Facebook No More

I resisted joining Facebook for quite some time, not because I’m a Luddite or an old timer, but rather because I know better than most people what goes on underneath the surface of such type of platforms. I also know well what happens to companies that become public and now face the constant pressure of produce results for the quarter. There is no free lunch…

However, most of my family in Chile, Europe and the USA have chosen that medium to communicate and share their daily lives and updates, without any regard for their sense of privacy or even a clear understanding of what they are giving away for the service they get. I was pretty much coerced into joining if I wanted to have any awareness of what’s going on with them.

The concept of personal privacy was a revelation for me when I moved to the USA back in 2000. I had never heard before that you can even have such a right, but once you have it, it’s very hard to let it go willingly. But with our busy daily lives, it’s so easy to take it for granted. In practice, to maintain privacy in the digital age you have to actively work to make sure you achieve it, most of the time with some trade off involved.

Facebook Piggies

After almost a year of participating in Facebook (to the bare minimum extent possible) I feel comfortable enough to let my family know that I’m done with it. I’ve decided to gracefully exit the platform for similar reasons to why I also stopped using Gmail. The steps I took were:

  1. Give everybody a clear explanation for my reasoning behind the decision and make sure they understand it’s nothing personal. In the process, make sure you have their contact information via email, phone or any other more permanent form of communication.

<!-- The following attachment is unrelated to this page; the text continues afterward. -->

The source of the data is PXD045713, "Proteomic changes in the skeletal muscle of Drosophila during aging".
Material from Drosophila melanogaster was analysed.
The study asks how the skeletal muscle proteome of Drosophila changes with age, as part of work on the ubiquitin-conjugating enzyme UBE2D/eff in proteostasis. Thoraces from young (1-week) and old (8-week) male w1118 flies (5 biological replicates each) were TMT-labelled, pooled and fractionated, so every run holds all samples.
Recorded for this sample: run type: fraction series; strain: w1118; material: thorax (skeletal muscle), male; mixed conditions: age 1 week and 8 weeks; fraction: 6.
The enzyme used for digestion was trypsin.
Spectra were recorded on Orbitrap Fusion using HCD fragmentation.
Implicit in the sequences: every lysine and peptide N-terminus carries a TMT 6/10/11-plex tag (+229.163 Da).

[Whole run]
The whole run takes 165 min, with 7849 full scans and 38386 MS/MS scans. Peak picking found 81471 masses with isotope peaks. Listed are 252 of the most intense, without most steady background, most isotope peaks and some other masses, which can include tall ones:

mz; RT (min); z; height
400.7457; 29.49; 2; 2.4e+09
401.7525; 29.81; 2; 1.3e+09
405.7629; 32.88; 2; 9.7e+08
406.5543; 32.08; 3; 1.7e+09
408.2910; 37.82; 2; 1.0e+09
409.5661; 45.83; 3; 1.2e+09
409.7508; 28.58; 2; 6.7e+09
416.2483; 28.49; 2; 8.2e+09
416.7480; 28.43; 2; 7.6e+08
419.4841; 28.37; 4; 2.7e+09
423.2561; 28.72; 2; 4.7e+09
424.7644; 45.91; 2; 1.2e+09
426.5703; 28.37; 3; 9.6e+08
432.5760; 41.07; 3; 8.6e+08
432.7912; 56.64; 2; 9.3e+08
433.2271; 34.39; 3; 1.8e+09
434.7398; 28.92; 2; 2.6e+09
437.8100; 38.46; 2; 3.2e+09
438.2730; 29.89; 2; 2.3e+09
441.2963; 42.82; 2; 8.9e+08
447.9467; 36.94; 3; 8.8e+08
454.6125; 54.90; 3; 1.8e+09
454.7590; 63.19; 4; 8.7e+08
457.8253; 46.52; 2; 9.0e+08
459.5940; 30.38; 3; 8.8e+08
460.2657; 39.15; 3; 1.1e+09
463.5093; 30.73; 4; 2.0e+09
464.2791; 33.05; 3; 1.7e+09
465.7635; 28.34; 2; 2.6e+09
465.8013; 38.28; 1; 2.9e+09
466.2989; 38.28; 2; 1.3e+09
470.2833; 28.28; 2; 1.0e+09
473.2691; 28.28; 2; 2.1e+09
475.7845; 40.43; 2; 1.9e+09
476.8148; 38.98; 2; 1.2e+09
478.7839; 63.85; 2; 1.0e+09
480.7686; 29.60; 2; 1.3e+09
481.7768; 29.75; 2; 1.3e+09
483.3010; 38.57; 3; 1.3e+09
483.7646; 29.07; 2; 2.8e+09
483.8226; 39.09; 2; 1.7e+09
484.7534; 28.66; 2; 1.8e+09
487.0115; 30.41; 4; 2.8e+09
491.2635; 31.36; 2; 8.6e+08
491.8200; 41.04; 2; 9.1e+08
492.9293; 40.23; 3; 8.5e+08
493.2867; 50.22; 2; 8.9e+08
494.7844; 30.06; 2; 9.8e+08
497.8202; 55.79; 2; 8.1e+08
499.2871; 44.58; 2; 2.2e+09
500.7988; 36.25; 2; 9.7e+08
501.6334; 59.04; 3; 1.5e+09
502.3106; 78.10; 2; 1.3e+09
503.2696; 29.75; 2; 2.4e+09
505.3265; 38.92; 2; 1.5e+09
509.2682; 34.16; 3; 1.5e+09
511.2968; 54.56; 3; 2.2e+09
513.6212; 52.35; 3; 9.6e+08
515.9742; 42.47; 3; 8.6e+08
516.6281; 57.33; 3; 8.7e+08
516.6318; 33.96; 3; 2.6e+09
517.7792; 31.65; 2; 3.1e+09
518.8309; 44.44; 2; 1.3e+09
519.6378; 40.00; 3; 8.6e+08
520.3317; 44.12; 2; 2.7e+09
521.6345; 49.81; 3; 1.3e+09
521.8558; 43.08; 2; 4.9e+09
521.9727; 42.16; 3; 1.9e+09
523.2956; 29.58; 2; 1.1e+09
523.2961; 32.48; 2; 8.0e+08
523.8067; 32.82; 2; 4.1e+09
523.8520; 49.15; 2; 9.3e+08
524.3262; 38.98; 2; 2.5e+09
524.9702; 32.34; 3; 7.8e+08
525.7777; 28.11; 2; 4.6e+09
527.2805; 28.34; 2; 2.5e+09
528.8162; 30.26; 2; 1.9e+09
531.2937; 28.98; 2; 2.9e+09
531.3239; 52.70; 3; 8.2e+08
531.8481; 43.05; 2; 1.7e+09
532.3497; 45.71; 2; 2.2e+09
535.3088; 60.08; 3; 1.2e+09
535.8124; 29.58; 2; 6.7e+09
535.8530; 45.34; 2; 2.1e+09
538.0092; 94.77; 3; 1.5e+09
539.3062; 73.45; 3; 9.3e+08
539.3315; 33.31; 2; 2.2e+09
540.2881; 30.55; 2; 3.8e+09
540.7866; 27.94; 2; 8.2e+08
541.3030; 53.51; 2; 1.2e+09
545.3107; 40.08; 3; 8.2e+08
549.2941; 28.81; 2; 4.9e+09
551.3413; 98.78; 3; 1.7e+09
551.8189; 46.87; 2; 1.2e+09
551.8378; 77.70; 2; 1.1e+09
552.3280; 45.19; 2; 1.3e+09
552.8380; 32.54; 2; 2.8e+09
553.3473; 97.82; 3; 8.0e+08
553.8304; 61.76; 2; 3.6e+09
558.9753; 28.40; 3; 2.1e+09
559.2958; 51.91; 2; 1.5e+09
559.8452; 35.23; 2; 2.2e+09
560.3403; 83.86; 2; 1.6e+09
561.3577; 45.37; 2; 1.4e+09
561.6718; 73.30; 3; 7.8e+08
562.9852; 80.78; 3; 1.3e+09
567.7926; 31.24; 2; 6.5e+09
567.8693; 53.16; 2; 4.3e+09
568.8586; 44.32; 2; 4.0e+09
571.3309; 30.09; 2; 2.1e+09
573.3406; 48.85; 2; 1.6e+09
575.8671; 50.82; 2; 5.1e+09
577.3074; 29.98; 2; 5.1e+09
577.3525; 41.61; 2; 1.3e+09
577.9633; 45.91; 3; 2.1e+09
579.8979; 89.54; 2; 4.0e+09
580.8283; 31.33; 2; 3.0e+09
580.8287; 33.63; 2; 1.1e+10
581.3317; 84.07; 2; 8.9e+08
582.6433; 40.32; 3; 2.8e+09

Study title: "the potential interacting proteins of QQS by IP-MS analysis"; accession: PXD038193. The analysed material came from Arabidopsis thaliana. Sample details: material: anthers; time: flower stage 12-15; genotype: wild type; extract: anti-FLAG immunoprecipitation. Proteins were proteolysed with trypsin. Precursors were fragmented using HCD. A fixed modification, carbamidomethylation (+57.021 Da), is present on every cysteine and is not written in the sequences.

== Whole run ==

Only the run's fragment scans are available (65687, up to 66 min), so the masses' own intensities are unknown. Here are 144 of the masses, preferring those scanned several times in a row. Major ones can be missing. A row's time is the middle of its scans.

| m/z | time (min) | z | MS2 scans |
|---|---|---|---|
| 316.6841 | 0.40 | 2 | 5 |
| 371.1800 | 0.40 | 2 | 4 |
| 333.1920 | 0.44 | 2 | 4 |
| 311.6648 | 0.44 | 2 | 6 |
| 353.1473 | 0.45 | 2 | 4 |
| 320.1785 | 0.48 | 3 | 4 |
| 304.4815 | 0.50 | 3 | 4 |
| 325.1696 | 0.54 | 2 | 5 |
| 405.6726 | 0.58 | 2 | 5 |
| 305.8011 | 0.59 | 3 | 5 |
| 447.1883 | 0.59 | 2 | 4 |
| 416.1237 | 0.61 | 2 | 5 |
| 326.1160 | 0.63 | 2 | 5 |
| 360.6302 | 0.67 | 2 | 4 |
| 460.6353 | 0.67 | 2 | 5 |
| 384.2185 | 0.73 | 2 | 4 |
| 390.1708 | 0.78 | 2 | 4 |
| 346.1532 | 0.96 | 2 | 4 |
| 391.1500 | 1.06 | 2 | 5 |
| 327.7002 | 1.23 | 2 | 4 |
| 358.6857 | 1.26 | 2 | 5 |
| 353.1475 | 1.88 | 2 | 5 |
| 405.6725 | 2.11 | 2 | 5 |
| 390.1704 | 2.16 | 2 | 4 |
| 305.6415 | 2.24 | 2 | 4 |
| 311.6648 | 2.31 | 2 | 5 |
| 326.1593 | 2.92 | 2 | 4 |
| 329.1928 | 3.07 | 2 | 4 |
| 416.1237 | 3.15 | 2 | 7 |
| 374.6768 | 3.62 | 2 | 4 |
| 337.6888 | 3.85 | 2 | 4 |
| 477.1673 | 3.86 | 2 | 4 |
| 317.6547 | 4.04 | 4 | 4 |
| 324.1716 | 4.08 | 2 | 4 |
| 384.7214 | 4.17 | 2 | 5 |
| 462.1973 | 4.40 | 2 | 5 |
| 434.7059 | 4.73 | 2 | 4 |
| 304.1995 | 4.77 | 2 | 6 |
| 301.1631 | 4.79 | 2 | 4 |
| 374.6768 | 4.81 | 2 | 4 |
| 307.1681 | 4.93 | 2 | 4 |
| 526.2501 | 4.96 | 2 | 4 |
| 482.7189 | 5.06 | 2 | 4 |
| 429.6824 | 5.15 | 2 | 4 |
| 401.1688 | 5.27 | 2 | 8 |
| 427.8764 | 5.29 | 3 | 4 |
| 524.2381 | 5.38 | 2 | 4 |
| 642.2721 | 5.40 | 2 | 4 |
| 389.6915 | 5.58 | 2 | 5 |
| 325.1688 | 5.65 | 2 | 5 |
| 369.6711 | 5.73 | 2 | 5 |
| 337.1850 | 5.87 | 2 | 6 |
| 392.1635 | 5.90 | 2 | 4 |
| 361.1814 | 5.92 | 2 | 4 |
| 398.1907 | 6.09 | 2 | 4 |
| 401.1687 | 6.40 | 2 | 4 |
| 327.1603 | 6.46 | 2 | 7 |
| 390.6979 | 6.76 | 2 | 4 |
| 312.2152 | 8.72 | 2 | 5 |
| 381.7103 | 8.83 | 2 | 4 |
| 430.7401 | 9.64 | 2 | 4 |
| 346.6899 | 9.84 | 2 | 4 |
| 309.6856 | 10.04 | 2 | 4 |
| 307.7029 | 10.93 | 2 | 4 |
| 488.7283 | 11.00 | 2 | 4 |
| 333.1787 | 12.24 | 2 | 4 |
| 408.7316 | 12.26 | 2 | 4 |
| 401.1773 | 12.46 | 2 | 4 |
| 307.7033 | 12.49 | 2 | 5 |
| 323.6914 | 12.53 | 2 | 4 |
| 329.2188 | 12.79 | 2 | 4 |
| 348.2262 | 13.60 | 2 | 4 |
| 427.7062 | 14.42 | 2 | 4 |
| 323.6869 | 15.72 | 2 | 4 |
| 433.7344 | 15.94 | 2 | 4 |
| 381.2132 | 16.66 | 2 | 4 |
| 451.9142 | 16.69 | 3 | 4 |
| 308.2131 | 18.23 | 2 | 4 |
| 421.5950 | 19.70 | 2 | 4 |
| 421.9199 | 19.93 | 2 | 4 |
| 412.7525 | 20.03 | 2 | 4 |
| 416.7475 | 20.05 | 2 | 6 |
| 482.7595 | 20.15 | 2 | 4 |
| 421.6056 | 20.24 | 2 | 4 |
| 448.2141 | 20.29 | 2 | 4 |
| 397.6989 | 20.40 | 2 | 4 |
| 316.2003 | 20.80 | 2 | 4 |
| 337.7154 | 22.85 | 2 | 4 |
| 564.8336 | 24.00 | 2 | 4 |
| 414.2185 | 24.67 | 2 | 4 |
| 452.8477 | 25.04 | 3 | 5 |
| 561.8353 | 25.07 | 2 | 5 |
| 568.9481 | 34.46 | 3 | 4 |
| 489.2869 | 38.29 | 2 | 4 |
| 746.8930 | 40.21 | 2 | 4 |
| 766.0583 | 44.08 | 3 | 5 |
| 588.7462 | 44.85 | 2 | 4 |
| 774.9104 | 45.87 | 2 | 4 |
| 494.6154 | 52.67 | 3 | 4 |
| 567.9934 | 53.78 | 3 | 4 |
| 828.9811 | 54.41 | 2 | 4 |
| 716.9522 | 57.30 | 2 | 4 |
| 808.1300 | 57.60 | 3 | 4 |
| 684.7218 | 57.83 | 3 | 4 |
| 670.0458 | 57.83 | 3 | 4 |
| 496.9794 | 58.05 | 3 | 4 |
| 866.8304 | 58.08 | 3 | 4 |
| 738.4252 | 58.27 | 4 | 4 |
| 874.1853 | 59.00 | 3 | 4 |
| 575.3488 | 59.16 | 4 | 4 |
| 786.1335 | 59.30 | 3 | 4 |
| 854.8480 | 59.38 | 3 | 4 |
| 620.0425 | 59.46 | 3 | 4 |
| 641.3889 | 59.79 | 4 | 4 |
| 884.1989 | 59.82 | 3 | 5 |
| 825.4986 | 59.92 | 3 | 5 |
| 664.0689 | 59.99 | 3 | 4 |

2. Wait a few days, and unfriend everybody, one by one.
  3. Delete every post and ‘Like’ ever made.
  4. Lock down my profile by displaying minimal information, and disallowing anyone from writing into my wall.
  5. Deactivating any external device.
  6. Deactivating Facebook as a platform.
  7. Leave a barebones profile with a public link to my site if someone needs to reach me.
  8. Change your picture to something generic, or an avatar, etc. (make sure you have proper rights).

It’s important not to completely delete the account to avoid a fake profile from being created on my behalf.

From time to time I have friends and family that also get fed up with Facebook. I intent to capitalize on those feelings next time they pop up. If I have enough interest, I may run my own Dispora or Friendica node. In the meantime, I opened an account on Despora.de to kick the tires with the platform and I have to say, it’s very polished and contains fairly advanced features. It’s definitely worth checking. Diaspora

 
comments powered by Disqus